Scientists have discovered an unsuspected role for a gene known to be one of the best predictors of human breast cancer outcome.
The gene, called GATA-3, is in a family of genes that guides development of stem cells into mature cells. University of California, San Francisco researchers have now found that GATA-3 is also required for mature mammary cells to remain mature in the adult. In research focusing on mice mammary glands, they found that without GATA-3, mature cells revert to a less specialized, "undifferentiated" state characteristic of aggressive cancer. The new finding suggests that this gene may play a key role in the development of breast cancer, the scientists report in the December 1 issue of the journal CELL.
Cancer researchers know that breast cancers with high GATA-3 expression have a good prognosis. The cancers tend to be well-differentiated -- retaining estrogen receptors and other characteristics of normal mature breast cells. Cancers with low GATA-3 expression tend to be poorly differentiated, with a poor prognosis. The new research may explain why this is so.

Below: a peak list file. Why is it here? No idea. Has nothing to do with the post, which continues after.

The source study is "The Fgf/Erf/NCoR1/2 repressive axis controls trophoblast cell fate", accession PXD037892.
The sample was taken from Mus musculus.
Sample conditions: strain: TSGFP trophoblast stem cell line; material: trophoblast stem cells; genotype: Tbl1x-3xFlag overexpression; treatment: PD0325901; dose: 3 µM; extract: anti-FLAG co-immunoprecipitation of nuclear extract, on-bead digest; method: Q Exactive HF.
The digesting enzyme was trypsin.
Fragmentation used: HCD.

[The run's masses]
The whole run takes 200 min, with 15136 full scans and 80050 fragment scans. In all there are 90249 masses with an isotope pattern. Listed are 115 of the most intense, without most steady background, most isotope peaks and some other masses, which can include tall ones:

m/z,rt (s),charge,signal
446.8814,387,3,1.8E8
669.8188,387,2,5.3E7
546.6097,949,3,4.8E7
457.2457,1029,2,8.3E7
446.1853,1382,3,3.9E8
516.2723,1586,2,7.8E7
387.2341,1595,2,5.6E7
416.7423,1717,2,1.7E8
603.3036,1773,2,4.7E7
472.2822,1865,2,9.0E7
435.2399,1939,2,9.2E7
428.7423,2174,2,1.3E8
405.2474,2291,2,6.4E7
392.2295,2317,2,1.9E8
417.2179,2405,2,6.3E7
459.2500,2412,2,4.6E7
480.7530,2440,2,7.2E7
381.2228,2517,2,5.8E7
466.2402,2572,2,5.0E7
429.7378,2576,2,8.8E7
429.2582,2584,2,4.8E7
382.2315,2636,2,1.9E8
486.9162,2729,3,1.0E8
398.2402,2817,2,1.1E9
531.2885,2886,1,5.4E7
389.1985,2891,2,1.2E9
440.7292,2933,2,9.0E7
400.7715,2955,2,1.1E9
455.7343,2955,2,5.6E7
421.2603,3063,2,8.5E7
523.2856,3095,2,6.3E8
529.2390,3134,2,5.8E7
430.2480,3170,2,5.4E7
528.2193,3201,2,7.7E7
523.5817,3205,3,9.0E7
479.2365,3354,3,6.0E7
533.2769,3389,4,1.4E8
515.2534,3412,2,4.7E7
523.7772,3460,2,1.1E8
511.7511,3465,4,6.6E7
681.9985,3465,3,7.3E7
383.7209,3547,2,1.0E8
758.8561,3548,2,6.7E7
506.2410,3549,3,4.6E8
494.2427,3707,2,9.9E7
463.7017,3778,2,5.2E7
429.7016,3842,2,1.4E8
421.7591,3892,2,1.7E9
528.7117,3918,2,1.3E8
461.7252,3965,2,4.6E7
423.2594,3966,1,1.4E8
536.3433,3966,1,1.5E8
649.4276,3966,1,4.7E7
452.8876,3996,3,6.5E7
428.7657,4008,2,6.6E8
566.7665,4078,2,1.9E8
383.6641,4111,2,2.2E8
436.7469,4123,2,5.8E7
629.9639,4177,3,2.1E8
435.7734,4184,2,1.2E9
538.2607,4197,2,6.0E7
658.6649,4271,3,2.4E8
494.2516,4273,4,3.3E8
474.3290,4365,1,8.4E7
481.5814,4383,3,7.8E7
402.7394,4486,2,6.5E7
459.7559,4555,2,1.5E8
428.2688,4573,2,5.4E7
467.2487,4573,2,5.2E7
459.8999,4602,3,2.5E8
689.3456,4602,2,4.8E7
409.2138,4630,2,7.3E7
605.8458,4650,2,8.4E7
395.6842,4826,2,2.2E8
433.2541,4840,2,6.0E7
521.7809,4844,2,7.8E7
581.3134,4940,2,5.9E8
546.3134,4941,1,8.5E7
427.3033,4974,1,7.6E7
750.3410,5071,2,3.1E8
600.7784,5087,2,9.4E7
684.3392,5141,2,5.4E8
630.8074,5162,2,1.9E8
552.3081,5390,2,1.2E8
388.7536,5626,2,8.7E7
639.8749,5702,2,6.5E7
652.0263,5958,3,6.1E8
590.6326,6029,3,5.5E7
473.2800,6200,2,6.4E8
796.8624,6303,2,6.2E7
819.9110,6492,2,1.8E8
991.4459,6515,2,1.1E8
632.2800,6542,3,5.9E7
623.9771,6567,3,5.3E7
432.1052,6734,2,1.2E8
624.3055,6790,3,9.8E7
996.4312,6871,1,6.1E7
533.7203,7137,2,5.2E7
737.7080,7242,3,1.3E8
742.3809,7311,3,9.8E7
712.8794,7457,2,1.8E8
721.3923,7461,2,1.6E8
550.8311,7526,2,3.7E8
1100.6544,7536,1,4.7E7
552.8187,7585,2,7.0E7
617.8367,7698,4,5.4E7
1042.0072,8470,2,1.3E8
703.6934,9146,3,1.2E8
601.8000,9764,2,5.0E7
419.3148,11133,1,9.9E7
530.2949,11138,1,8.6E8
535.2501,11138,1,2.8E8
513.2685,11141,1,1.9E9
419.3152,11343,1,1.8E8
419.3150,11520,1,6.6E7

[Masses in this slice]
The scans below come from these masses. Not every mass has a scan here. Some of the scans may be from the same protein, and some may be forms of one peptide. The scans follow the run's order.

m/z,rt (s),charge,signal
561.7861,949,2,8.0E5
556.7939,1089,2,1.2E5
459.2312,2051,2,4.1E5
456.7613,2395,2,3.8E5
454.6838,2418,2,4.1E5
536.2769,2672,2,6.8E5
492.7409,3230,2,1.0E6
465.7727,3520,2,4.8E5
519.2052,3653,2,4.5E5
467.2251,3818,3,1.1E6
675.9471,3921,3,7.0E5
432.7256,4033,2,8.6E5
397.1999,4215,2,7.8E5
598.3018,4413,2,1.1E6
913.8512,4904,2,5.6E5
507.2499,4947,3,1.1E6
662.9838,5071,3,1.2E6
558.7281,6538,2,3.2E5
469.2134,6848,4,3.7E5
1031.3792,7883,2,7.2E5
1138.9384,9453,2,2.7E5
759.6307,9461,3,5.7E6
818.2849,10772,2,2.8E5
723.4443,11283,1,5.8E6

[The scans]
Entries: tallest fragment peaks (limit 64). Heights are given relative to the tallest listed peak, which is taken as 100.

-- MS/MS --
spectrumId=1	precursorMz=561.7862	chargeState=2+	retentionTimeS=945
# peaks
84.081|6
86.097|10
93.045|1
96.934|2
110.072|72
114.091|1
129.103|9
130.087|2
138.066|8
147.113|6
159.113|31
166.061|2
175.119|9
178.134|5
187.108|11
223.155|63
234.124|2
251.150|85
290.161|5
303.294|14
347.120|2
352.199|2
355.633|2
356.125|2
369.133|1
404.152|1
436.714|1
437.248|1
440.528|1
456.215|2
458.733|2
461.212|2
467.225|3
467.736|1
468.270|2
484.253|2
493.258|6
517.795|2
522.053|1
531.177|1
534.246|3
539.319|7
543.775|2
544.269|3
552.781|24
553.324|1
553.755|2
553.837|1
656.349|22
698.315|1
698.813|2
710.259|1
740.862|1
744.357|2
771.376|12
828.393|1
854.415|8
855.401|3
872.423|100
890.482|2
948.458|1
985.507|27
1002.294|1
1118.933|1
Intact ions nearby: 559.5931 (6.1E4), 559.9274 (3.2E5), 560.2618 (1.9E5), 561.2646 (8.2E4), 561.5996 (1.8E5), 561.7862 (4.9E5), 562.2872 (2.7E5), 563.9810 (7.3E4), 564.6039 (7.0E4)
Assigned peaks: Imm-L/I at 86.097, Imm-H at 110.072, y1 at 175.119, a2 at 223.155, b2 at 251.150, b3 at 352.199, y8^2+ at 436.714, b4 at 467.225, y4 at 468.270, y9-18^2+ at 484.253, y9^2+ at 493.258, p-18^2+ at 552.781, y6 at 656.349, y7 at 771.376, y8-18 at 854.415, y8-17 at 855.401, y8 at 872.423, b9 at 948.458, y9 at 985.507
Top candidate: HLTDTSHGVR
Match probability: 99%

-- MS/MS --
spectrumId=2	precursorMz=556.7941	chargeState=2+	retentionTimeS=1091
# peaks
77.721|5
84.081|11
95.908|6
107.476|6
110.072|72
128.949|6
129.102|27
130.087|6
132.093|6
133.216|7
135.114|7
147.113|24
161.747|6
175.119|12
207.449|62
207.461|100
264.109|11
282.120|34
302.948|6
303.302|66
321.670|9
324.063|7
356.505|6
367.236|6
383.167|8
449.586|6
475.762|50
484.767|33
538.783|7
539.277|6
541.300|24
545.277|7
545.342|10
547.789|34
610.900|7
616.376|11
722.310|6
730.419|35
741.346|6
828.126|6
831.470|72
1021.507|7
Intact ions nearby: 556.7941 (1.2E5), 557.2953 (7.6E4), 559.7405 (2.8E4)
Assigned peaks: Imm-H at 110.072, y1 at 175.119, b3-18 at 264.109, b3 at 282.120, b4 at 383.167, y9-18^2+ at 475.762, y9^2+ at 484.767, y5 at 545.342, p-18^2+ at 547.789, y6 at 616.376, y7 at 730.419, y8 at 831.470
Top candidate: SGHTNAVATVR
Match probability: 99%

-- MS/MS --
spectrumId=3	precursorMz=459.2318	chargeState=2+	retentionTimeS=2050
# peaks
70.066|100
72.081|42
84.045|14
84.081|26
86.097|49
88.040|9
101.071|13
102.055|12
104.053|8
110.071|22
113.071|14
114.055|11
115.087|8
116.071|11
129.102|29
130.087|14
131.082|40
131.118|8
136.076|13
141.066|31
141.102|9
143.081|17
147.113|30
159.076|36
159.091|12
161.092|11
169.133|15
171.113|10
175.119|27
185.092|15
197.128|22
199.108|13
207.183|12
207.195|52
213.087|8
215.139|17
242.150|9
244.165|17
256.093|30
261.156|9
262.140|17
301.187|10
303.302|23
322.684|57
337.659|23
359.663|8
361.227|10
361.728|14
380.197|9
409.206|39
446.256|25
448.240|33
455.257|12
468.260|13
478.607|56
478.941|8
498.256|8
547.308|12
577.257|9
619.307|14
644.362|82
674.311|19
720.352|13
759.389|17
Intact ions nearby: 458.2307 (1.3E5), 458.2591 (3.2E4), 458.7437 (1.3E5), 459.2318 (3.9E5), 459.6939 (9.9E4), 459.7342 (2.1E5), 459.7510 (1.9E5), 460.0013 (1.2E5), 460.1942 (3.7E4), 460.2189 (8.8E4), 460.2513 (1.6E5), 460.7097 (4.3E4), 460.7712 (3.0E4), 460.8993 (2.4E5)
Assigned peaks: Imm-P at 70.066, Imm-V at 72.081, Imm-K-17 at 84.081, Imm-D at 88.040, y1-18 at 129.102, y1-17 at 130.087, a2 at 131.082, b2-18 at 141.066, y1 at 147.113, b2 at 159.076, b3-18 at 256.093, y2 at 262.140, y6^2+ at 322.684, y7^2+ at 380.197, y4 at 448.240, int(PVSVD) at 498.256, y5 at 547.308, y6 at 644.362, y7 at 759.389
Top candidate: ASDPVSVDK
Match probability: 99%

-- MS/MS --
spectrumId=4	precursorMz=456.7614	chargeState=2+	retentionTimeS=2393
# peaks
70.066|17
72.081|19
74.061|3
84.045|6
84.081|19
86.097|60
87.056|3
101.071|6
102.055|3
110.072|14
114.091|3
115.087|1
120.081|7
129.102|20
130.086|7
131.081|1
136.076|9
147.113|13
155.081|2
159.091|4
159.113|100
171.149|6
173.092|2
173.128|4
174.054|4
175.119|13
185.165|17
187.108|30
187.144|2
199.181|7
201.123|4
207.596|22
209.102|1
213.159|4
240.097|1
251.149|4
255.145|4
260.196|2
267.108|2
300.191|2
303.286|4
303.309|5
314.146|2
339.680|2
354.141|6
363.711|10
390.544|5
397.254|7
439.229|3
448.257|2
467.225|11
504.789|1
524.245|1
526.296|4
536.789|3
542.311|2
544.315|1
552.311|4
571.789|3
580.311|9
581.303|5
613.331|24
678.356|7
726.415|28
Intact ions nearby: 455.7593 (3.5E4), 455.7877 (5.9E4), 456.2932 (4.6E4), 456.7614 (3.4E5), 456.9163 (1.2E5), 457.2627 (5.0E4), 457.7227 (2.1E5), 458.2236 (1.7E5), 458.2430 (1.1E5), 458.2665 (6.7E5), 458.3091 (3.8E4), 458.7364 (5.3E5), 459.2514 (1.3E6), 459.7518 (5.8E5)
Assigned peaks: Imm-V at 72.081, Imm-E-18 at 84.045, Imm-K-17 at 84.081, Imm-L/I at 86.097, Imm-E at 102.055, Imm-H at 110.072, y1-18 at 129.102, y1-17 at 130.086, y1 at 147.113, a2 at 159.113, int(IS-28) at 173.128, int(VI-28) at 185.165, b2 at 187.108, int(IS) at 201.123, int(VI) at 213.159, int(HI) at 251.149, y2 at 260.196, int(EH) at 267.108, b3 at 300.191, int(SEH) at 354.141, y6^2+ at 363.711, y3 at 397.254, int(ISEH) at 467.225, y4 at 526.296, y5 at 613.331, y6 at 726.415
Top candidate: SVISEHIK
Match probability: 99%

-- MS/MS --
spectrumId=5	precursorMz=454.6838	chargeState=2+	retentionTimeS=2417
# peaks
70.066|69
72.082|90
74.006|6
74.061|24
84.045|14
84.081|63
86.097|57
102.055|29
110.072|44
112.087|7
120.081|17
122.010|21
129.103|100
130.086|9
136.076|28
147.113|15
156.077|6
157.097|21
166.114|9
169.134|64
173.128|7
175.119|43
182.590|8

"Perhaps the loss of GATA-3 and subsequent failure to maintain this mature state is what leads to loss of differentiation during cancer progression," said Hosein Kouros-Mehr, PhD, a medical student at UCSF and lead author of the new study. "This gene is part of the instruction manual that controls how a stem cell can mature into a normal mammary cell and remain that way for its lifetime. The finding suggests that the differentiation, or maturity, of cells is a process that must be actively maintained throughout the lifetime of an organism."
Read more at Wallace Ravven, UCSF News Services